free hit counter code In the Bazaar of Love: The Selected Poetry of Amir Khusrau - GoBooks - Download Free Book
Ads Banner
Hot Best Seller

In the Bazaar of Love: The Selected Poetry of Amir Khusrau

Availability: Ready to download

I vow to die that you might look my way. See how many have died like me in the bazaar of love. Amir Khusrau—poet, courtier, mystic, musician—straddled the worlds of politics and religion and helped forge a distinctive synthesis of Muslim and Hindu cultures. His poetry in Persian appealed equally to the Delhi sultans and to his Sufi sheikh, Nizamuddin Auliya. It was appreciate I vow to die that you might look my way. See how many have died like me in the bazaar of love. Amir Khusrau—poet, courtier, mystic, musician—straddled the worlds of politics and religion and helped forge a distinctive synthesis of Muslim and Hindu cultures. His poetry in Persian appealed equally to the Delhi sultans and to his Sufi sheikh, Nizamuddin Auliya. It was appreciated not only in India, where his Hindavi poetry has survived through a lively oral tradition, but also across a cosmopolitan Persianate world that stretched from Turkey to Bengal. Khusrau's poetry has thrived for centuries and continues to be read and recited to this day. But despite his vast literary output, there is a dearth of translations of his work. In the Bazaar of Love offers new translations of Khusrau's poems in Persian and Hindavi, many of which are being translated into English for the first time. Paul Losensky's translations of Khusrau's ghazals, including his mystical and romantic poems, comprise fresh renditions of old favourites while also bringing to light several little- known works. Sunil Sharma brings us many of Khusrau's short poems, including those belonging to the qawwali repertoire, as well as a mixed prose-and-verse narration 'The Romance of Duval Rani and Khizr Khan'. The first comprehensive selection of Amir Khusrau’s poetry, In the Bazaar of Love covers a wide range of genre and forms, evoking the magic of one of the best-loved poets of the Indian subcontinent. About the Author Paul Losensky is associate professor at Indiana University, Bloomington, where he teaches translation studies, and Persian language and literature. Sunil Sharma teaches Persian and Indian literatures at Boston University. He is the author of two books on Indo-Persian poetry.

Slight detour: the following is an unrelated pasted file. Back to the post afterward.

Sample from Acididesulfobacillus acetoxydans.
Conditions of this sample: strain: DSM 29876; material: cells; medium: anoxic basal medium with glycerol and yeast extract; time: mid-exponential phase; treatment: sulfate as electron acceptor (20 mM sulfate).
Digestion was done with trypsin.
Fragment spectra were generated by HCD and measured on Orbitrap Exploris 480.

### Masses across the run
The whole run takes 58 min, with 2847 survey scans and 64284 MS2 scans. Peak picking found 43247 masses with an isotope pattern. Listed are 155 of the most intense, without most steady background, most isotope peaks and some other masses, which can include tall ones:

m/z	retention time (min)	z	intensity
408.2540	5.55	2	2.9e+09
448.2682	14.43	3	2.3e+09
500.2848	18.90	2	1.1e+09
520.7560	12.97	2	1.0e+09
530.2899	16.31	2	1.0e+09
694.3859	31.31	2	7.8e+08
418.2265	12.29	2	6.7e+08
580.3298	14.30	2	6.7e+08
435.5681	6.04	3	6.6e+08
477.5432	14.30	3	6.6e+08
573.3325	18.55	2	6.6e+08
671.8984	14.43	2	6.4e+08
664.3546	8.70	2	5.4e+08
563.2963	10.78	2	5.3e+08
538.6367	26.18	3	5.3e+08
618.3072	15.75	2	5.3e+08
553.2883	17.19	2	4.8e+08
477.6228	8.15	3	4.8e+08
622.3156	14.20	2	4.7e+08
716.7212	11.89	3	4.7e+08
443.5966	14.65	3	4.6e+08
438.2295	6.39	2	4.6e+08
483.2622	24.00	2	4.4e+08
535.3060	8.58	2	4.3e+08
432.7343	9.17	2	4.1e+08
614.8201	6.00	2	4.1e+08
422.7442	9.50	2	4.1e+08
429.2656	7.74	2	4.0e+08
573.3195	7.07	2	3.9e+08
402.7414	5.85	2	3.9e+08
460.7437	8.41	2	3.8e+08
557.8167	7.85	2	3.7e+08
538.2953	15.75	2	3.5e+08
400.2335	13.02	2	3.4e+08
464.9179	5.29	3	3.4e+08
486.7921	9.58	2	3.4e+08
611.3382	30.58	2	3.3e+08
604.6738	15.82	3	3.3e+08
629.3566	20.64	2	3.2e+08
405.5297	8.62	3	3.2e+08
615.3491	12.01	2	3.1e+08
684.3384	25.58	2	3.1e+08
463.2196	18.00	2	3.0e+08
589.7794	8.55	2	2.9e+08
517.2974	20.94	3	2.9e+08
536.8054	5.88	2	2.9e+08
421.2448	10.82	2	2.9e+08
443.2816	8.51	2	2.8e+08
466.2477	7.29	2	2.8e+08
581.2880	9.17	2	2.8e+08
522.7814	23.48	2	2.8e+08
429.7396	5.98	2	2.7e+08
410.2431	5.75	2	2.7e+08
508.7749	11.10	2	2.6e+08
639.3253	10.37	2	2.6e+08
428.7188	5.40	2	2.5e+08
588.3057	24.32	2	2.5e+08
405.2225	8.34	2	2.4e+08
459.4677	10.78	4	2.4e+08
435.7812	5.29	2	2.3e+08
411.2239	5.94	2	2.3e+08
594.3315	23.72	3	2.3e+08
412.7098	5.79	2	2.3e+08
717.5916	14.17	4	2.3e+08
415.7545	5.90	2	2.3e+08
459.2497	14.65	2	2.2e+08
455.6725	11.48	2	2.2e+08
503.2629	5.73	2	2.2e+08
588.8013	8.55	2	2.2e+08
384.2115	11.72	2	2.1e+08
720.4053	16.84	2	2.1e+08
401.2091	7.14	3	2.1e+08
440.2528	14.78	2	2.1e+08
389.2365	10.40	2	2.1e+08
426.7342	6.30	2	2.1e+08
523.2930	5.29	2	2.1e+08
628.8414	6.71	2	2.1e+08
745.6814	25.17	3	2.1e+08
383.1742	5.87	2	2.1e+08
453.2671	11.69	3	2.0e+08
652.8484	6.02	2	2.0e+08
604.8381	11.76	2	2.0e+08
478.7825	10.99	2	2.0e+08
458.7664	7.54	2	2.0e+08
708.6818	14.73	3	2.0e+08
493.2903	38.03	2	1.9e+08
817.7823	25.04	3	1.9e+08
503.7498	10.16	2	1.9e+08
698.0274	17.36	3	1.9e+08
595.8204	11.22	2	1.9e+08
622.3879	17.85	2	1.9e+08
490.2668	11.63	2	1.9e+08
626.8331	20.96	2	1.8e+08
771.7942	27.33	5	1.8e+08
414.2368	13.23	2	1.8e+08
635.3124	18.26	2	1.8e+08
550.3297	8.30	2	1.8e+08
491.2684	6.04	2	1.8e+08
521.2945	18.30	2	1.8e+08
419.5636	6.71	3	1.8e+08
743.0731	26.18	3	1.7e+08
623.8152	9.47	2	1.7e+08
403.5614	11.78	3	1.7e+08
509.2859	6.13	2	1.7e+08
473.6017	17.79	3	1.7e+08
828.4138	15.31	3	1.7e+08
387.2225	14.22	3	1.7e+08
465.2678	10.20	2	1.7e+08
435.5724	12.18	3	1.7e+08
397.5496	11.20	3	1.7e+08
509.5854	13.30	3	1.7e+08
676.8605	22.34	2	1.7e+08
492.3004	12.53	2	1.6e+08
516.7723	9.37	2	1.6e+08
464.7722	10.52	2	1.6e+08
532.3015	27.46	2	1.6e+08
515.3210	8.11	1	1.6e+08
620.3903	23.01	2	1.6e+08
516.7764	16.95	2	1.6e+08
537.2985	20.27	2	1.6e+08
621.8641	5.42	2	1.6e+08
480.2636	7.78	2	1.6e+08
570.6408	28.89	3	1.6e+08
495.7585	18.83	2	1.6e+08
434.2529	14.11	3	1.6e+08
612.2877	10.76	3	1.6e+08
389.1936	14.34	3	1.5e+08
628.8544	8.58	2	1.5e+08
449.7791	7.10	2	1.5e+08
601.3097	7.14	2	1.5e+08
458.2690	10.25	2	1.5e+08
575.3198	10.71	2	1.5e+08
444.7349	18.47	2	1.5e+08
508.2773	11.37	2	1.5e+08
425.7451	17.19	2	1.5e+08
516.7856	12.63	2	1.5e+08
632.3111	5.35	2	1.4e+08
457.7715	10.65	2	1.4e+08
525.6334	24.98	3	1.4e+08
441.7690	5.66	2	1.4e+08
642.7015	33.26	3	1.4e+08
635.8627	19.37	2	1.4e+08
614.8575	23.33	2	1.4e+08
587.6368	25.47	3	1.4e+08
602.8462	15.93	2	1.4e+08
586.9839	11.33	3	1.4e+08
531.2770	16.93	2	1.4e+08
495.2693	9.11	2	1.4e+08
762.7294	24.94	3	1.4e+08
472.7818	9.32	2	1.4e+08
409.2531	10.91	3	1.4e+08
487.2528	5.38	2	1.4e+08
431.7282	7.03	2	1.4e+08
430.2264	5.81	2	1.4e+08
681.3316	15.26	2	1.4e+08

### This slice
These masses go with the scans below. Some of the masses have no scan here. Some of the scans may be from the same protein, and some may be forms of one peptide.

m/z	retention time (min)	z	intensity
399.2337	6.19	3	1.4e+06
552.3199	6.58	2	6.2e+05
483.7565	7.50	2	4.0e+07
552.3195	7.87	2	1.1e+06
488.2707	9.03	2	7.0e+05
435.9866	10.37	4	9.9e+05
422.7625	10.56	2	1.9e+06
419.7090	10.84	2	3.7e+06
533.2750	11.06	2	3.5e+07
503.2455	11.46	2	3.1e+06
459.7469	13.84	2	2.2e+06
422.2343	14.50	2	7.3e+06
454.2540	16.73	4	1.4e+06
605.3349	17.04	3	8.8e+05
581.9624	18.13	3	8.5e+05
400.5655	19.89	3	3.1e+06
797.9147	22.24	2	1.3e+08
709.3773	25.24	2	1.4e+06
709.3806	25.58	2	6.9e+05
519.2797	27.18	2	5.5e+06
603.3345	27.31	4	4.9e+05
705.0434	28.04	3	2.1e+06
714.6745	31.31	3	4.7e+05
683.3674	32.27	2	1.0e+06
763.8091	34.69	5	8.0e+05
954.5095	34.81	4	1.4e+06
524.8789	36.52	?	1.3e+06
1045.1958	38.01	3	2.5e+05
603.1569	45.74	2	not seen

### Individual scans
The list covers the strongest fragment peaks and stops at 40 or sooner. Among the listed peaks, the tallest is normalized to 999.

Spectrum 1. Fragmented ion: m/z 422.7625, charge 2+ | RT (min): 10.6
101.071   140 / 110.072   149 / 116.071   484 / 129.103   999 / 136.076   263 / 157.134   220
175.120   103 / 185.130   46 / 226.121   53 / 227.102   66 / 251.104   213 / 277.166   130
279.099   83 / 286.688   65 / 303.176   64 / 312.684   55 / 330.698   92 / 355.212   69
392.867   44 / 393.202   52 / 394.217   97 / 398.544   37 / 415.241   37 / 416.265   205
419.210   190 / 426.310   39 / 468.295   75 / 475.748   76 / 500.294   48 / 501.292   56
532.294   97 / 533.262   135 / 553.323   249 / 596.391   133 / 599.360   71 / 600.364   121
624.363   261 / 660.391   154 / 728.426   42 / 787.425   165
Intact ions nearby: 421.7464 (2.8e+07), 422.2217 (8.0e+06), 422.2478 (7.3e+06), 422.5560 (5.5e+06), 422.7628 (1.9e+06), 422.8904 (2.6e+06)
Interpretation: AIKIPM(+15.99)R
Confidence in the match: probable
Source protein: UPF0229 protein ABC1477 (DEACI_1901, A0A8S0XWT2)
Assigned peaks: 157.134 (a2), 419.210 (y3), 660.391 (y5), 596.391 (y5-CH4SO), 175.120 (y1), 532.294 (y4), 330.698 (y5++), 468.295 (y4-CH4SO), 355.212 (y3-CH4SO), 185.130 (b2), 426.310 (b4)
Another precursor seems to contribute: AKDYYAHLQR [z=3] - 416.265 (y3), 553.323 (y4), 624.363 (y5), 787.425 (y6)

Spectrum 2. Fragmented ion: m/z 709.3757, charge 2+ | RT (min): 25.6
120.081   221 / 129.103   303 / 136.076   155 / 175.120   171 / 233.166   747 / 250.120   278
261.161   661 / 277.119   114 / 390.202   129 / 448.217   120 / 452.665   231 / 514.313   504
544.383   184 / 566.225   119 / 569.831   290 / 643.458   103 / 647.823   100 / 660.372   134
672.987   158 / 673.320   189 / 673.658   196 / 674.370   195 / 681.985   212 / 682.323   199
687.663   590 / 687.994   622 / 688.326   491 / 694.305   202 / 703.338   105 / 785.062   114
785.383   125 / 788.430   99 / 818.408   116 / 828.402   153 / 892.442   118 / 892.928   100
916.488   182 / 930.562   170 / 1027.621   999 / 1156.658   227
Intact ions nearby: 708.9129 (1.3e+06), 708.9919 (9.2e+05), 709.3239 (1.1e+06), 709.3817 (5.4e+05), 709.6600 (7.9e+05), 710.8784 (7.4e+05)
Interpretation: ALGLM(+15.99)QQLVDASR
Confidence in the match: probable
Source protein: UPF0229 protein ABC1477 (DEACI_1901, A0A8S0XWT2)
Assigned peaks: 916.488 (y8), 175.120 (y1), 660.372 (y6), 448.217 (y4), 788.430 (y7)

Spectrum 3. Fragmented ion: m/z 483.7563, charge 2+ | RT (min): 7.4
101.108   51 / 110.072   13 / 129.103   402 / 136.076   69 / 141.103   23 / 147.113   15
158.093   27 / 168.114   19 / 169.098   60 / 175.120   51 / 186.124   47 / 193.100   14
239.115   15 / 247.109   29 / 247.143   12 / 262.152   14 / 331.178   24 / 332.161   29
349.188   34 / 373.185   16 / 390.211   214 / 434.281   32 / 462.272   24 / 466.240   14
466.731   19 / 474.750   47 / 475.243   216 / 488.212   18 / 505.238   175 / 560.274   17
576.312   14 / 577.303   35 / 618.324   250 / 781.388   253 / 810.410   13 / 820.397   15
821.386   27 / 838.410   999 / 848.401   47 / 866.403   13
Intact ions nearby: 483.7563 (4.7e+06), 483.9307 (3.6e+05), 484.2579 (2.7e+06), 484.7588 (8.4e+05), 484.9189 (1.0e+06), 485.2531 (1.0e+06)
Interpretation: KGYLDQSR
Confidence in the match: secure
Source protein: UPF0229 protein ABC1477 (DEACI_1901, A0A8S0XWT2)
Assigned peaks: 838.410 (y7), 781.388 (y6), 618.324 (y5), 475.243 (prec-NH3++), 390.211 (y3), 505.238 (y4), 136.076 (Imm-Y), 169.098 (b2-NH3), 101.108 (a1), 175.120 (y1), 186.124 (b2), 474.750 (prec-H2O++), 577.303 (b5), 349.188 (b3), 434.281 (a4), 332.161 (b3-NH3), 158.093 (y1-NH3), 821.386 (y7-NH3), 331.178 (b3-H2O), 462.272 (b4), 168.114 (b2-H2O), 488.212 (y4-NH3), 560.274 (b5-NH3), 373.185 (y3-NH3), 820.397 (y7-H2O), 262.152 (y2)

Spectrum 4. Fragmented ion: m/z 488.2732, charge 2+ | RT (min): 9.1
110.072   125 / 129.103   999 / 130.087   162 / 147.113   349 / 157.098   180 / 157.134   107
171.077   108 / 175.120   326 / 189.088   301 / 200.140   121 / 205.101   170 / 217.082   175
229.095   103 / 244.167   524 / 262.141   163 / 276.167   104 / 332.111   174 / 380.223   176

Compare
Ads Banner

I vow to die that you might look my way. See how many have died like me in the bazaar of love. Amir Khusrau—poet, courtier, mystic, musician—straddled the worlds of politics and religion and helped forge a distinctive synthesis of Muslim and Hindu cultures. His poetry in Persian appealed equally to the Delhi sultans and to his Sufi sheikh, Nizamuddin Auliya. It was appreciate I vow to die that you might look my way. See how many have died like me in the bazaar of love. Amir Khusrau—poet, courtier, mystic, musician—straddled the worlds of politics and religion and helped forge a distinctive synthesis of Muslim and Hindu cultures. His poetry in Persian appealed equally to the Delhi sultans and to his Sufi sheikh, Nizamuddin Auliya. It was appreciated not only in India, where his Hindavi poetry has survived through a lively oral tradition, but also across a cosmopolitan Persianate world that stretched from Turkey to Bengal. Khusrau's poetry has thrived for centuries and continues to be read and recited to this day. But despite his vast literary output, there is a dearth of translations of his work. In the Bazaar of Love offers new translations of Khusrau's poems in Persian and Hindavi, many of which are being translated into English for the first time. Paul Losensky's translations of Khusrau's ghazals, including his mystical and romantic poems, comprise fresh renditions of old favourites while also bringing to light several little- known works. Sunil Sharma brings us many of Khusrau's short poems, including those belonging to the qawwali repertoire, as well as a mixed prose-and-verse narration 'The Romance of Duval Rani and Khizr Khan'. The first comprehensive selection of Amir Khusrau’s poetry, In the Bazaar of Love covers a wide range of genre and forms, evoking the magic of one of the best-loved poets of the Indian subcontinent. About the Author Paul Losensky is associate professor at Indiana University, Bloomington, where he teaches translation studies, and Persian language and literature. Sunil Sharma teaches Persian and Indian literatures at Boston University. He is the author of two books on Indo-Persian poetry.

30 review for In the Bazaar of Love: The Selected Poetry of Amir Khusrau

  1. 5 out of 5

    Hafsa | حفصہ